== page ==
More than you’d think, given that it looks near-identical to the previous new Mini. Some of the floor and suspension are carried over, but everything else is new. It’s a little longer now, to accommodate pedestrian protection legislation, and there are dozens of detail changes besides the new BMW-designed 1.6 litre petrol engines and the completely refreshed interior.
The Cooper S now gets a turbo rather than a supercharger to blow its motor, lifting power from 161bhp to 173bhp. BMW claims no turbo lag, and very impressive cuts in fuel consumption and CO2 emissions. The suspension is more pliant, the gear-linkage of the six-speeder improved, there’s (marginally) more knee-room for backbenchers, the seats are redesigned, the front chairs getting a much-needed redesign of their folding and adjusting mechanisms, the optional sat nav/infotainment system is more comprehensive, the centre console has been narrowed to widen the footwells, the speedo is now as big as a dinner plate and sits within a totally redesigned dashboard that remains very attractive.
However, the centre console looks a little cheap and weedy, and you’ll find low grade fittings if you look hard enough, such as the interior light and the stereo ‘on’ knob. Still, you can now have ambient lighting – five position, ranging between orange and blue, and very effective too – and there are many more trims and finished, as well as new options, too.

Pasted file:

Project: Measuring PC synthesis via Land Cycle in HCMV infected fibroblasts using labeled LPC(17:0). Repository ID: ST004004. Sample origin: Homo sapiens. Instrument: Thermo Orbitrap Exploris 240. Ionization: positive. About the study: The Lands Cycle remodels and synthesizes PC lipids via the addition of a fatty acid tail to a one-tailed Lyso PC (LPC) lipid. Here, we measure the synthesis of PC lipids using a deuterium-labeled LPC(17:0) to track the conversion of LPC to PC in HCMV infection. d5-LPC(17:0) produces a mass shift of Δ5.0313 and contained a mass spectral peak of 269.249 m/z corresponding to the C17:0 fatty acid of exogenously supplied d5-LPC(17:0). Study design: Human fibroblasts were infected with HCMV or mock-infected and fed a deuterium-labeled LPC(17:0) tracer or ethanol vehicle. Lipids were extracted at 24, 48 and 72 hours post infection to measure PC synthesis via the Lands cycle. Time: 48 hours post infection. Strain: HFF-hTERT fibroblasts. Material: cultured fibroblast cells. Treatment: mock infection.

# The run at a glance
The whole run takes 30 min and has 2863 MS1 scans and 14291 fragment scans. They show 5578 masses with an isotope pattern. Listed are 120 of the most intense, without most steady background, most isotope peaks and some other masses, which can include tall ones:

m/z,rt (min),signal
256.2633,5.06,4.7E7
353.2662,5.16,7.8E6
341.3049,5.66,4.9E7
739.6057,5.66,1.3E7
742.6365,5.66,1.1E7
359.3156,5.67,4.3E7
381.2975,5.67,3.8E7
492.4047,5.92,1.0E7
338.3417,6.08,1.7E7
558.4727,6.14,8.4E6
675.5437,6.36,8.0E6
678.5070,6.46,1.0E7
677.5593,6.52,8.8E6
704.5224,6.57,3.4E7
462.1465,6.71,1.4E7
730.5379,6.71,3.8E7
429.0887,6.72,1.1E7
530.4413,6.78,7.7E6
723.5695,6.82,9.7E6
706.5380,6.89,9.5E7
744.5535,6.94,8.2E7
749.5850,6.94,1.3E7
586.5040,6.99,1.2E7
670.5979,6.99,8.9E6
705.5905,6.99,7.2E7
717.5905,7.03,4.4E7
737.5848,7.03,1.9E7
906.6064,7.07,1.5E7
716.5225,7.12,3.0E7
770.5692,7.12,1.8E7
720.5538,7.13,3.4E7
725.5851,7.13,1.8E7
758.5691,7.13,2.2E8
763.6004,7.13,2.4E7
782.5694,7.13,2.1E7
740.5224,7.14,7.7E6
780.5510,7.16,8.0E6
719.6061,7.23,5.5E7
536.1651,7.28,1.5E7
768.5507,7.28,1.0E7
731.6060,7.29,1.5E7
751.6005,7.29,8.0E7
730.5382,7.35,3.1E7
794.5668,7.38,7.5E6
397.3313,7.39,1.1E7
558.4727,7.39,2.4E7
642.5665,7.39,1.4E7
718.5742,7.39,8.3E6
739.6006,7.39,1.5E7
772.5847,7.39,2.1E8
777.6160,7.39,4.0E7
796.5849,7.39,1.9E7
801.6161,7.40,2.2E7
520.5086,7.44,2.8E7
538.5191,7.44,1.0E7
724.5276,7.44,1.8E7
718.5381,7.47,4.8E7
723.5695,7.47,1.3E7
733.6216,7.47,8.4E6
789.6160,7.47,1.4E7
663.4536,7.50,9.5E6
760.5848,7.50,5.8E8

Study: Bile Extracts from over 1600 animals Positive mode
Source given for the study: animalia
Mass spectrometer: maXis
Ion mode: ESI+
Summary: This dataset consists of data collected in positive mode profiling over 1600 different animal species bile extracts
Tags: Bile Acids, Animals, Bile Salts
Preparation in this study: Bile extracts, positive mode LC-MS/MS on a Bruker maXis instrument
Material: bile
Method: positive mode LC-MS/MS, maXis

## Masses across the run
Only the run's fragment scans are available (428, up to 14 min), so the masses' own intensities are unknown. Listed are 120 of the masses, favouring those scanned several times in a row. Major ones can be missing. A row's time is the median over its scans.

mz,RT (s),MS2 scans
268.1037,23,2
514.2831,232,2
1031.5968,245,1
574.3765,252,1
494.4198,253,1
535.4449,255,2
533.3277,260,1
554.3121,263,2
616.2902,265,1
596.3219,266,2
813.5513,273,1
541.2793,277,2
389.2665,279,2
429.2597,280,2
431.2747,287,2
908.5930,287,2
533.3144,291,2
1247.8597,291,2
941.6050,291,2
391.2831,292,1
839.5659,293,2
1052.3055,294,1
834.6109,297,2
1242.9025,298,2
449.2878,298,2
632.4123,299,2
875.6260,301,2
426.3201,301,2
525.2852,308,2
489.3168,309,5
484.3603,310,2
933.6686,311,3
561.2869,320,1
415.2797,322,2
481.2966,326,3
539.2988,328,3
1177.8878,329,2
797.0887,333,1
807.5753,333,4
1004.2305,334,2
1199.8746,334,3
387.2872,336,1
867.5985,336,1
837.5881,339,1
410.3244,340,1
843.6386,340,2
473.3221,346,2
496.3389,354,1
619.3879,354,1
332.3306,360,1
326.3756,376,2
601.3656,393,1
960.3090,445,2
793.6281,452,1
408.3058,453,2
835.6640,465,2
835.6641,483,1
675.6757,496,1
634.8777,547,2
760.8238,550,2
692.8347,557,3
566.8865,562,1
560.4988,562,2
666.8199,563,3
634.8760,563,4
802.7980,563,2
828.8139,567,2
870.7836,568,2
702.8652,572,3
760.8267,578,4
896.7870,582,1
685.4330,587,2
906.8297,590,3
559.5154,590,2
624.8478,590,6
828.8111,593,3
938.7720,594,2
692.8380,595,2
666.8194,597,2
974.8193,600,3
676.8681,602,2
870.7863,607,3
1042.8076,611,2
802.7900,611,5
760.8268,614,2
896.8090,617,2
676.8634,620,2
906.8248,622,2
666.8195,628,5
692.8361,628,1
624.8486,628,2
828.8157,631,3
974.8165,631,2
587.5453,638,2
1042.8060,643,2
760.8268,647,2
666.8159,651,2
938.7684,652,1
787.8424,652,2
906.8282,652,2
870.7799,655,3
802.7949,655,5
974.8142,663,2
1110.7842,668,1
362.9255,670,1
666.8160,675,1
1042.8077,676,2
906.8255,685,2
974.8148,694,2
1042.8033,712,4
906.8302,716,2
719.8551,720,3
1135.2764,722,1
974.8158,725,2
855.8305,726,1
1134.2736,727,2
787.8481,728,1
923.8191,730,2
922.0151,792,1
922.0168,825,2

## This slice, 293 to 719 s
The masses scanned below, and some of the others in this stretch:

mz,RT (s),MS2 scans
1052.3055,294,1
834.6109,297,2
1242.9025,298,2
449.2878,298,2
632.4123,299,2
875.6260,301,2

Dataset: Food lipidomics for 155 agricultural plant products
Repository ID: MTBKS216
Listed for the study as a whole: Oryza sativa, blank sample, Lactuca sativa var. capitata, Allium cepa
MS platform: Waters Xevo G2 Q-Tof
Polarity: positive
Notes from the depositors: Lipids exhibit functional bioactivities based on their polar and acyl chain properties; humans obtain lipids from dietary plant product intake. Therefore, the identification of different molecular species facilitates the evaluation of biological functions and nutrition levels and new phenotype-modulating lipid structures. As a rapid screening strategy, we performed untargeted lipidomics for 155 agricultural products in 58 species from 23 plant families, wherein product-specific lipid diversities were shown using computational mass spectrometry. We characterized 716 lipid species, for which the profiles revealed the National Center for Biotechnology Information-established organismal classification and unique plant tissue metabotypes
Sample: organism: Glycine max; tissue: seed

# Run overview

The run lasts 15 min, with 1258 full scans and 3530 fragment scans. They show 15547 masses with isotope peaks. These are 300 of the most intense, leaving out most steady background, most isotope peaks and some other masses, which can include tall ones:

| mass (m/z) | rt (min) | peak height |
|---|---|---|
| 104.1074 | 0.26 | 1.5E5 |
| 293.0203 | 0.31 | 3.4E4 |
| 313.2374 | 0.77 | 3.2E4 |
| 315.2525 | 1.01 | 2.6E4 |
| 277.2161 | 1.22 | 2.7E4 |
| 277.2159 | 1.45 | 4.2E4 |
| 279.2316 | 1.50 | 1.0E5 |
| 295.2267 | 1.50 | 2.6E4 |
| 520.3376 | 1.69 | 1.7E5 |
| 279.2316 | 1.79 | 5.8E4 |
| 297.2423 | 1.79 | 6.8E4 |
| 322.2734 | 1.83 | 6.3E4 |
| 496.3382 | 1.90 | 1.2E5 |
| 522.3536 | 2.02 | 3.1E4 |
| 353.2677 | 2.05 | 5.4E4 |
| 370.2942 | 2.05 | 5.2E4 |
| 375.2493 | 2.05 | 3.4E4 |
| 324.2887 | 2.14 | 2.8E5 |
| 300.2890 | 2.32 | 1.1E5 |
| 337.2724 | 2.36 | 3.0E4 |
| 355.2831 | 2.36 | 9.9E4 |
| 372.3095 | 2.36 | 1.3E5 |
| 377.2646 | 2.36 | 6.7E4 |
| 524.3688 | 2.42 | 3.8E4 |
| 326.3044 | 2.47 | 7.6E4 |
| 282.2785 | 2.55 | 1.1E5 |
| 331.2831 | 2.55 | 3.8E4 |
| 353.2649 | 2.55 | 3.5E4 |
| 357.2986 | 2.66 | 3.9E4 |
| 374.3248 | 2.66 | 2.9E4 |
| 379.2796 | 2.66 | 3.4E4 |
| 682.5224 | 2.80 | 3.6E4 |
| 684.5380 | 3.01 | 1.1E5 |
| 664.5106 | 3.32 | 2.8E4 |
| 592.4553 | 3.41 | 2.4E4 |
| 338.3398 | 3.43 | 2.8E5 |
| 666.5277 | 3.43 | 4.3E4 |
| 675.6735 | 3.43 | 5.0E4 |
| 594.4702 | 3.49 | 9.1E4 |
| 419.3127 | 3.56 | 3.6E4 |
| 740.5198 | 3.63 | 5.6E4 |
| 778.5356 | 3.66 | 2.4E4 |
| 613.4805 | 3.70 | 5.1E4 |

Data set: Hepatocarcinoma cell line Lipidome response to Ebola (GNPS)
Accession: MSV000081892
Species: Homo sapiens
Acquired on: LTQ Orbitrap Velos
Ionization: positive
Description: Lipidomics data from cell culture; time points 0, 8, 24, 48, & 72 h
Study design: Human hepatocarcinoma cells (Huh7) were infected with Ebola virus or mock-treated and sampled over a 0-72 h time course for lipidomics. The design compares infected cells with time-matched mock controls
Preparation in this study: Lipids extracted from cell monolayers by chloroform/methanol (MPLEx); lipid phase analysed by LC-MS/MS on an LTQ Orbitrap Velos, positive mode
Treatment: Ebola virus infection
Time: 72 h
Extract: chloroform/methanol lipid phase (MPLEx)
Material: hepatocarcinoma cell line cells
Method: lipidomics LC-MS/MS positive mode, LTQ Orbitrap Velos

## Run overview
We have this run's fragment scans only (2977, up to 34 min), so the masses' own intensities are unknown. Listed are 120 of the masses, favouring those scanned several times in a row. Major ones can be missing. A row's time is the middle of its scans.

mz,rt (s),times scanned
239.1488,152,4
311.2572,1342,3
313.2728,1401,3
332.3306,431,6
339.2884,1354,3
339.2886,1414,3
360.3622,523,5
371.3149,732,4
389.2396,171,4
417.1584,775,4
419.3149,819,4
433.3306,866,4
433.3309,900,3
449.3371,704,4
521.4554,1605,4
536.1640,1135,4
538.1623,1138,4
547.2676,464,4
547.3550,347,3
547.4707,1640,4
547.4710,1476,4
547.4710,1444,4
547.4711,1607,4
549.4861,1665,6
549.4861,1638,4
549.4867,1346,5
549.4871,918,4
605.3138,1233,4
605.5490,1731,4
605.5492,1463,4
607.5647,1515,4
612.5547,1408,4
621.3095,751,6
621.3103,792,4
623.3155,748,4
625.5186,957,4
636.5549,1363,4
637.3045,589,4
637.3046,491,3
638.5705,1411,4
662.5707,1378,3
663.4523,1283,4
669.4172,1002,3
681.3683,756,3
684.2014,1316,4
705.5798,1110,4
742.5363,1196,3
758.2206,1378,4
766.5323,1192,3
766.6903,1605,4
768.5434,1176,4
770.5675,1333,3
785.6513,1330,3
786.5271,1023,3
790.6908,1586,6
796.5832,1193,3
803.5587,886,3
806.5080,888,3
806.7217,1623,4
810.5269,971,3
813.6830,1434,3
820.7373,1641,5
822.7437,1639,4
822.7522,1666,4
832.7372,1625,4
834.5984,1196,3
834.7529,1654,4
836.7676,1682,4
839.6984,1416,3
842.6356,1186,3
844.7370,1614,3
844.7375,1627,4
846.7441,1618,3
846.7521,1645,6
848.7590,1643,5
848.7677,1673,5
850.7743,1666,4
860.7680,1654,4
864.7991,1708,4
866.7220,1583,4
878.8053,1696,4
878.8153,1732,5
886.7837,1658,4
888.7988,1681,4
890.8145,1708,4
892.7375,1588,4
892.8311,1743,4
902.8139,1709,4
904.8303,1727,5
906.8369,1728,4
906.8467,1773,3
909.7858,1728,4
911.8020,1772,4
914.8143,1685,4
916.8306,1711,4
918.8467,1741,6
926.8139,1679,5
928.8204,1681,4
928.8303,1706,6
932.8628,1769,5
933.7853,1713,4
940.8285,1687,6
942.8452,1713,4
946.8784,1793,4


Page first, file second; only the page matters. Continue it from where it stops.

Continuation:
What's it like?
A new Mini. The Cooper S still gets you grinning like a fool, the eager verve of its turbo motor combining very effectively with six well-chosen – and slickly-selecting – ratios. Despite BMW’s claims this engine does need a little spooling up, but it pulls hard from 2500rpm through to 6000rpm. There are only 500 revs to come after that, but they deliver less. It feels quick, and the chassis is mostly well up to it, though it’s a surprise to find some torque-steer, especially when the car crosses the crown of the road during an overtake.
Turn off the DSC, and you’ll discover ploughing understeer if you try hard enough, and tight corners will have the inside front wheel lifting and spinning, especially on the less supple Sports suspension versions. Go for the standard set-up, we reckon. The super-keen can order a limited slip diff too.
None of these foibles detracts much from the entertainment quotient, especially if you leave the DSC on, its subtle interventions usually allowing you to get more out of this Mini, not less.
The steering is the best we’ve tried among the new electrically assisted breed, feeling far less artificial than most of this type. Feel isn’t exactly fulsome, but it’s accurate and easy – especially round town, when it lightens up usefully. It’s not really go-kart quick though, as BMW claims. Oh, and you can tighten the Mini’s line if you lift the throttle mid-bend, and without any oversteering adventures - good news or bad, depending on your preference.
The ride is less choppy than before, especially if you stick with standard set-up, though it can get turbulent at times. The Sport suspension is acceptable, but the trade-off isn’t worth it. All Cooper Ss run on fourth-generation run-flat rubber, which is less harsh than earlier iterations. This Mini is pretty refined all round, in fact, and also makes noises endearingly similar to a tuned original Mini – a coincidence, says BMW. And the twin pipe exhaust sounds brilliant from outside.